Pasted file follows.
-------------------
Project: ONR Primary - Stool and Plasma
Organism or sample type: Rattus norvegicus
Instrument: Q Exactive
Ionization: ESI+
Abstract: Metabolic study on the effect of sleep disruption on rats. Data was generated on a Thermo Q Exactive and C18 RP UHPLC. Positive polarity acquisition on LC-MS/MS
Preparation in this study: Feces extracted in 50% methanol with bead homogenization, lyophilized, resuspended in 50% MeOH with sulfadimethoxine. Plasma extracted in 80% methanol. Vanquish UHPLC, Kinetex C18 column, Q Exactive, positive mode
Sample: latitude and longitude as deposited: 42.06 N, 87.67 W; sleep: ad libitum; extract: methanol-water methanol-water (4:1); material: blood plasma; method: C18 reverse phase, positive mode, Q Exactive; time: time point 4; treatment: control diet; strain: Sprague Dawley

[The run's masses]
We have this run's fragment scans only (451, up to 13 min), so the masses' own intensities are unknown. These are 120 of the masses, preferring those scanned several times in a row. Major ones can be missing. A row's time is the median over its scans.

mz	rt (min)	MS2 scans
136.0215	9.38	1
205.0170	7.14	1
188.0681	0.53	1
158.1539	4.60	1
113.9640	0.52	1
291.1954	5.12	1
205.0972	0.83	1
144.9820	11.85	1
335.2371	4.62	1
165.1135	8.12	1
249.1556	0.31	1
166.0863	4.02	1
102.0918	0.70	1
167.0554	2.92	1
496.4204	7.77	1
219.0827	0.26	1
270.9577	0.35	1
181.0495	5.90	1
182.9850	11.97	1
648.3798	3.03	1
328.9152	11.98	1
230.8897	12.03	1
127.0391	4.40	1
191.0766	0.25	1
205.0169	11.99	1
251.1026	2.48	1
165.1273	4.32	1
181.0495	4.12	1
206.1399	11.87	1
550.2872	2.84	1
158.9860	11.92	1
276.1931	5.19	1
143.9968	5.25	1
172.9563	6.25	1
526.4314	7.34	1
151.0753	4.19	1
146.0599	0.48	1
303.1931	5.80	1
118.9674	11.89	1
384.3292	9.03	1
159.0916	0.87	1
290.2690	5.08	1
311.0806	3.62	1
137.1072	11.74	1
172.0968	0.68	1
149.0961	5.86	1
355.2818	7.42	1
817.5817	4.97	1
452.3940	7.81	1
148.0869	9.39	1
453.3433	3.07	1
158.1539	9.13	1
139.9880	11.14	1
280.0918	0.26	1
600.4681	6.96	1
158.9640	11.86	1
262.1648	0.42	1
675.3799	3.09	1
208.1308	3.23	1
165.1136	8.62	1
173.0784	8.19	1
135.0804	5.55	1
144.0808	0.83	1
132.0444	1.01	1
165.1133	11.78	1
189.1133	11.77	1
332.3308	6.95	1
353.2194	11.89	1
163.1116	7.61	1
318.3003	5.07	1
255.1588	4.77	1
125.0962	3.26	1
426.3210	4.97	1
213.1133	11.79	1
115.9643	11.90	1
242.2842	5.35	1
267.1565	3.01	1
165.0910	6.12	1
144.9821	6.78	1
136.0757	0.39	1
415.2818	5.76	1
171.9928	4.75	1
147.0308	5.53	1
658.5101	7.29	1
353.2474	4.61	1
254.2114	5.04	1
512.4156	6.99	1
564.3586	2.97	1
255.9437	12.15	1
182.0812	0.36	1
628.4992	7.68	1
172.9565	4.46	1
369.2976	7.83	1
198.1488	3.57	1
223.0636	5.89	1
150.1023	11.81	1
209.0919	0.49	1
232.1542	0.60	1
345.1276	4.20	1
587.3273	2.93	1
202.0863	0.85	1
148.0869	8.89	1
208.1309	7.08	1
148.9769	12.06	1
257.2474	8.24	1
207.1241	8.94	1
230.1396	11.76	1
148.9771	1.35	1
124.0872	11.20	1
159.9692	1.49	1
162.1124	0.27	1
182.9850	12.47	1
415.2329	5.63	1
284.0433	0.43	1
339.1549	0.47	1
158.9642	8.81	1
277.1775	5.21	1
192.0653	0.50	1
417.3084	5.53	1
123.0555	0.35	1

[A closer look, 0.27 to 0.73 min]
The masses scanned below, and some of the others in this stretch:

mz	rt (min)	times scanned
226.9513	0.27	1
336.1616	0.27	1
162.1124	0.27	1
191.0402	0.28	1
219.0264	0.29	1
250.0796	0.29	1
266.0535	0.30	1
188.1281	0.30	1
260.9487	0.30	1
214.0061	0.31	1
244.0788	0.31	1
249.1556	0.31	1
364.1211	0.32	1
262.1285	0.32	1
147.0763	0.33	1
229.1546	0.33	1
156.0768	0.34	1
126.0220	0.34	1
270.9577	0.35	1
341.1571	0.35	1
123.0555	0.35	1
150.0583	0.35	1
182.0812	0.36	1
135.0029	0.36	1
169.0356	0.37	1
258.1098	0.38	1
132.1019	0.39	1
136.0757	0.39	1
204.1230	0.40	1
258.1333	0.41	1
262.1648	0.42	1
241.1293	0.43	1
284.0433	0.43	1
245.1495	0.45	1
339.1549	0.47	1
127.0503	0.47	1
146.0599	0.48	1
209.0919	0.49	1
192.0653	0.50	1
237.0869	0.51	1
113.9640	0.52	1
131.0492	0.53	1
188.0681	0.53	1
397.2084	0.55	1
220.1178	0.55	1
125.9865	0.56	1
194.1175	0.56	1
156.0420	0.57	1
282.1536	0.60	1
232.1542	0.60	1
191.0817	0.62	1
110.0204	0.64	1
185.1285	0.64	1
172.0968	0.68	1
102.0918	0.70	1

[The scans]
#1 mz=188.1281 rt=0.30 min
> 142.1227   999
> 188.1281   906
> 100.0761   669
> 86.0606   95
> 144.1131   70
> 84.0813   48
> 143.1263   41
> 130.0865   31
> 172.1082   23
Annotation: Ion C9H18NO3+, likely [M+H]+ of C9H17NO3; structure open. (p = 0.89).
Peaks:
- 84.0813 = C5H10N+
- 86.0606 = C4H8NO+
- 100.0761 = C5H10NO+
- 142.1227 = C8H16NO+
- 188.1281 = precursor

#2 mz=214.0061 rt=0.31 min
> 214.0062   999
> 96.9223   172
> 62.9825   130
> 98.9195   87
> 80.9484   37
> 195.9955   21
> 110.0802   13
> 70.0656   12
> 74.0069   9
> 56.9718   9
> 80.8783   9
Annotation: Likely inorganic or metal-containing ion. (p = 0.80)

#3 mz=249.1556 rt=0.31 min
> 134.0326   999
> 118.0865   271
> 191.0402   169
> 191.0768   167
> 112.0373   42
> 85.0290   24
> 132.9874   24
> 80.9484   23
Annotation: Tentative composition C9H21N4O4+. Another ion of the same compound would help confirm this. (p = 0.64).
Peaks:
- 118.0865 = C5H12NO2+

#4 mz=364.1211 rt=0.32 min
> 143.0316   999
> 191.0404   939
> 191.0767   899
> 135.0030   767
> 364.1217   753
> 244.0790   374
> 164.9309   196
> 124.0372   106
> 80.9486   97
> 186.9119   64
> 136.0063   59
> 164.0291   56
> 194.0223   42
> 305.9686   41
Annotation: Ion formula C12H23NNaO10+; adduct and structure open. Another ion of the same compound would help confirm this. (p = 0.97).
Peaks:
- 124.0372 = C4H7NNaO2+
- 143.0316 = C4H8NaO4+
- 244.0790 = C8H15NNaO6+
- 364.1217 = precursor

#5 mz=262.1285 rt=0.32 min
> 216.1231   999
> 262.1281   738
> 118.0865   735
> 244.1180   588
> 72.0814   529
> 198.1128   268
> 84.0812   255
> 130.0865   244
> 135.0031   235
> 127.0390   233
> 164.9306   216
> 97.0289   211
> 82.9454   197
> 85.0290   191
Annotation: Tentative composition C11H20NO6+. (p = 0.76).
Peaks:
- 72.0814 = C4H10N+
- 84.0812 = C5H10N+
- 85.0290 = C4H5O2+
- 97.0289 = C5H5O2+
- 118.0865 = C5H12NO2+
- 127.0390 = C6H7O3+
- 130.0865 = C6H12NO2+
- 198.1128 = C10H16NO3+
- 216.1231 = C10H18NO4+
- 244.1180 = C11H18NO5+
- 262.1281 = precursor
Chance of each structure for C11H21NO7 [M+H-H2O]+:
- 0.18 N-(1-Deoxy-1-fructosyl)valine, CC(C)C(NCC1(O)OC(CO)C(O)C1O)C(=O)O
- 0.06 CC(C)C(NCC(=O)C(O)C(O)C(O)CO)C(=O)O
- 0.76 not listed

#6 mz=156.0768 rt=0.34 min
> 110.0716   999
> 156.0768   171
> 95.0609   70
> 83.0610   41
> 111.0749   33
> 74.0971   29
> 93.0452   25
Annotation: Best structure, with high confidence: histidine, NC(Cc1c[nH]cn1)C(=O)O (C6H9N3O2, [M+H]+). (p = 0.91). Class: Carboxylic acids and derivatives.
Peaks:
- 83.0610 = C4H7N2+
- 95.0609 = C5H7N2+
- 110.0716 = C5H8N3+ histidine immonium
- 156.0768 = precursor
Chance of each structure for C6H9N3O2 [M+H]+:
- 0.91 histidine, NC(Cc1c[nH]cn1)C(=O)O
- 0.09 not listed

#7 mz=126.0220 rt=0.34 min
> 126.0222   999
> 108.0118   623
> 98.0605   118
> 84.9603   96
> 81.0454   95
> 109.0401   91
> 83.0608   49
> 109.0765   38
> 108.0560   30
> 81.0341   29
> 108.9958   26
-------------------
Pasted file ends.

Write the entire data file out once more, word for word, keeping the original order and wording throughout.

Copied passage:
Project: ONR Primary - Stool and Plasma
Organism or sample type: Rattus norvegicus
Instrument: Q Exactive
Ionization: ESI+
Abstract: Metabolic study on the effect of sleep disruption on rats. Data was generated on a Thermo Q Exactive and C18 RP UHPLC. Positive polarity acquisition on LC-MS/MS
Preparation in this study: Feces extracted in 50% methanol with bead homogenization, lyophilized, resuspended in 50% MeOH with sulfadimethoxine. Plasma extracted in 80% methanol. Vanquish UHPLC, Kinetex C18 column, Q Exactive, positive mode
Sample: latitude and longitude as deposited: 42.06 N, 87.67 W; sleep: ad libitum; extract: methanol-water methanol-water (4:1); material: blood plasma; method: C18 reverse phase, positive mode, Q Exactive; time: time point 4; treatment: control diet; strain: Sprague Dawley

[The run's masses]
We have this run's fragment scans only (451, up to 13 min), so the masses' own intensities are unknown. These are 120 of the masses, preferring those scanned several times in a row. Major ones can be missing. A row's time is the median over its scans.

mz	rt (min)	MS2 scans
136.0215	9.38	1
205.0170	7.14	1
188.0681	0.53	1
158.1539	4.60	1
113.9640	0.52	1
291.1954	5.12	1
205.0972	0.83	1
144.9820	11.85	1
335.2371	4.62	1
165.1135	8.12	1
249.1556	0.31	1
166.0863	4.02	1
102.0918	0.70	1
167.0554	2.92	1
496.4204	7.77	1
219.0827	0.26	1
270.9577	0.35	1
181.0495	5.90	1
182.9850	11.97	1
648.3798	3.03	1
328.9152	11.98	1
230.8897	12.03	1
127.0391	4.40	1
191.0766	0.25	1
205.0169	11.99	1
251.1026	2.48	1
165.1273	4.32	1
181.0495	4.12	1
206.1399	11.87	1
550.2872	2.84	1
158.9860	11.92	1
276.1931	5.19	1
143.9968	5.25	1
172.9563	6.25	1
526.4314	7.34	1
151.0753	4.19	1
146.0599	0.48	1
303.1931	5.80	1
118.9674	11.89	1
384.3292	9.03	1
159.0916	0.87	1
290.2690	5.08	1
311.0806	3.62	1
137.1072	11.74	1
172.0968	0.68	1
149.0961	5.86	1
355.2818	7.42	1
817.5817	4.97	1
452.3940	7.81	1
148.0869	9.39	1
453.3433	3.07	1
158.1539	9.13	1
139.9880	11.14	1
280.0918	0.26	1
600.4681	6.96	1
158.9640	11.86	1
262.1648	0.42	1
675.3799	3.09	1
208.1308	3.23	1
165.1136	8.62	1
173.0784	8.19	1
135.0804	5.55	1
144.0808	0.83	1
132.0444	1.01	1
165.1133	11.78	1
189.1133	11.77	1
332.3308	6.95	1
353.2194	11.89	1
163.1116	7.61	1
318.3003	5.07	1
255.1588	4.77	1
125.0962	3.26	1
426.3210	4.97	1
213.1133	11.79	1
115.9643	11.90	1
242.2842	5.35	1
267.1565	3.01	1
165.0910	6.12	1
144.9821	6.78	1
136.0757	0.39	1
415.2818	5.76	1
171.9928	4.75	1
147.0308	5.53	1
658.5101	7.29	1
353.2474	4.61	1
254.2114	5.04	1
512.4156	6.99	1
564.3586	2.97	1
255.9437	12.15	1
182.0812	0.36	1
628.4992	7.68	1
172.9565	4.46	1
369.2976	7.83	1
198.1488	3.57	1
223.0636	5.89	1
150.1023	11.81	1
209.0919	0.49	1
232.1542	0.60	1
345.1276	4.20	1
587.3273	2.93	1
202.0863	0.85	1
148.0869	8.89	1
208.1309	7.08	1
148.9769	12.06	1
257.2474	8.24	1
207.1241	8.94	1
230.1396	11.76	1
148.9771	1.35	1
124.0872	11.20	1
159.9692	1.49	1
162.1124	0.27	1
182.9850	12.47	1
415.2329	5.63	1
284.0433	0.43	1
339.1549	0.47	1
158.9642	8.81	1
277.1775	5.21	1
192.0653	0.50	1
417.3084	5.53	1
123.0555	0.35	1

[A closer look, 0.27 to 0.73 min]
The masses scanned below, and some of the others in this stretch:

mz	rt (min)	times scanned
226.9513	0.27	1
336.1616	0.27	1
162.1124	0.27	1
191.0402	0.28	1
219.0264	0.29	1
250.0796	0.29	1
266.0535	0.30	1
188.1281	0.30	1
260.9487	0.30	1
214.0061	0.31	1
244.0788	0.31	1
249.1556	0.31	1
364.1211	0.32	1
262.1285	0.32	1
147.0763	0.33	1
229.1546	0.33	1
156.0768	0.34	1
126.0220	0.34	1
270.9577	0.35	1
341.1571	0.35	1
123.0555	0.35	1
150.0583	0.35	1
182.0812	0.36	1
135.0029	0.36	1
169.0356	0.37	1
258.1098	0.38	1
132.1019	0.39	1
136.0757	0.39	1
204.1230	0.40	1
258.1333	0.41	1
262.1648	0.42	1
241.1293	0.43	1
284.0433	0.43	1
245.1495	0.45	1
339.1549	0.47	1
127.0503	0.47	1
146.0599	0.48	1
209.0919	0.49	1
192.0653	0.50	1
237.0869	0.51	1
113.9640	0.52	1
131.0492	0.53	1
188.0681	0.53	1
397.2084	0.55	1
220.1178	0.55	1
125.9865	0.56	1
194.1175	0.56	1
156.0420	0.57	1
282.1536	0.60	1
232.1542	0.60	1
191.0817	0.62	1
110.0204	0.64	1
185.1285	0.64	1
172.0968	0.68	1
102.0918	0.70	1

[The scans]
#1 mz=188.1281 rt=0.30 min
> 142.1227   999
> 188.1281   906
> 100.0761   669
> 86.0606   95
> 144.1131   70
> 84.0813   48
> 143.1263   41
> 130.0865   31
> 172.1082   23
Annotation: Ion C9H18NO3+, likely [M+H]+ of C9H17NO3; structure open. (p = 0.89).
Peaks:
- 84.0813 = C5H10N+
- 86.0606 = C4H8NO+
- 100.0761 = C5H10NO+
- 142.1227 = C8H16NO+
- 188.1281 = precursor

#2 mz=214.0061 rt=0.31 min
> 214.0062   999
> 96.9223   172
> 62.9825   130
> 98.9195   87
> 80.9484   37
> 195.9955   21
> 110.0802   13
> 70.0656   12
> 74.0069   9
> 56.9718   9
> 80.8783   9
Annotation: Likely inorganic or metal-containing ion. (p = 0.80)

#3 mz=249.1556 rt=0.31 min
> 134.0326   999
> 118.0865   271
> 191.0402   169
> 191.0768   167
> 112.0373   42
> 85.0290   24
> 132.9874   24
> 80.9484   23
Annotation: Tentative composition C9H21N4O4+. Another ion of the same compound would help confirm this. (p = 0.64).
Peaks:
- 118.0865 = C5H12NO2+

#4 mz=364.1211 rt=0.32 min
> 143.0316   999
> 191.0404   939
> 191.0767   899
> 135.0030   767
> 364.1217   753
> 244.0790   374
> 164.9309   196
> 124.0372   106
> 80.9486   97
> 186.9119   64
> 136.0063   59
> 164.0291   56
> 194.0223   42
> 305.9686   41
Annotation: Ion formula C12H23NNaO10+; adduct and structure open. Another ion of the same compound would help confirm this. (p = 0.97).
Peaks:
- 124.0372 = C4H7NNaO2+
- 143.0316 = C4H8NaO4+
- 244.0790 = C8H15NNaO6+
- 364.1217 = precursor

#5 mz=262.1285 rt=0.32 min
> 216.1231   999
> 262.1281   738
> 118.0865   735
> 244.1180   588
> 72.0814   529
> 198.1128   268
> 84.0812   255
> 130.0865   244
> 135.0031   235
> 127.0390   233
> 164.9306   216
> 97.0289   211
> 82.9454   197
> 85.0290   191
Annotation: Tentative composition C11H20NO6+. (p = 0.76).
Peaks:
- 72.0814 = C4H10N+
- 84.0812 = C5H10N+
- 85.0290 = C4H5O2+
- 97.0289 = C5H5O2+
- 118.0865 = C5H12NO2+
- 127.0390 = C6H7O3+
- 130.0865 = C6H12NO2+
- 198.1128 = C10H16NO3+
- 216.1231 = C10H18NO4+
- 244.1180 = C11H18NO5+
- 262.1281 = precursor
Chance of each structure for C11H21NO7 [M+H-H2O]+:
- 0.18 N-(1-Deoxy-1-fructosyl)valine, CC(C)C(NCC1(O)OC(CO)C(O)C1O)C(=O)O
- 0.06 CC(C)C(NCC(=O)C(O)C(O)C(O)CO)C(=O)O
- 0.76 not listed

#6 mz=156.0768 rt=0.34 min
> 110.0716   999
> 156.0768   171
> 95.0609   70
> 83.0610   41
> 111.0749   33
> 74.0971   29
> 93.0452   25
Annotation: Best structure, with high confidence: histidine, NC(Cc1c[nH]cn1)C(=O)O (C6H9N3O2, [M+H]+). (p = 0.91). Class: Carboxylic acids and derivatives.
Peaks:
- 83.0610 = C4H7N2+
- 95.0609 = C5H7N2+
- 110.0716 = C5H8N3+ histidine immonium
- 156.0768 = precursor
Chance of each structure for C6H9N3O2 [M+H]+:
- 0.91 histidine, NC(Cc1c[nH]cn1)C(=O)O
- 0.09 not listed

#7 mz=126.0220 rt=0.34 min
> 126.0222   999
> 108.0118   623
> 98.0605   118
> 84.9603   96
> 81.0454   95
> 109.0401   91
> 83.0608   49
> 109.0765   38
> 108.0560   30
> 81.0341   29
> 108.9958   26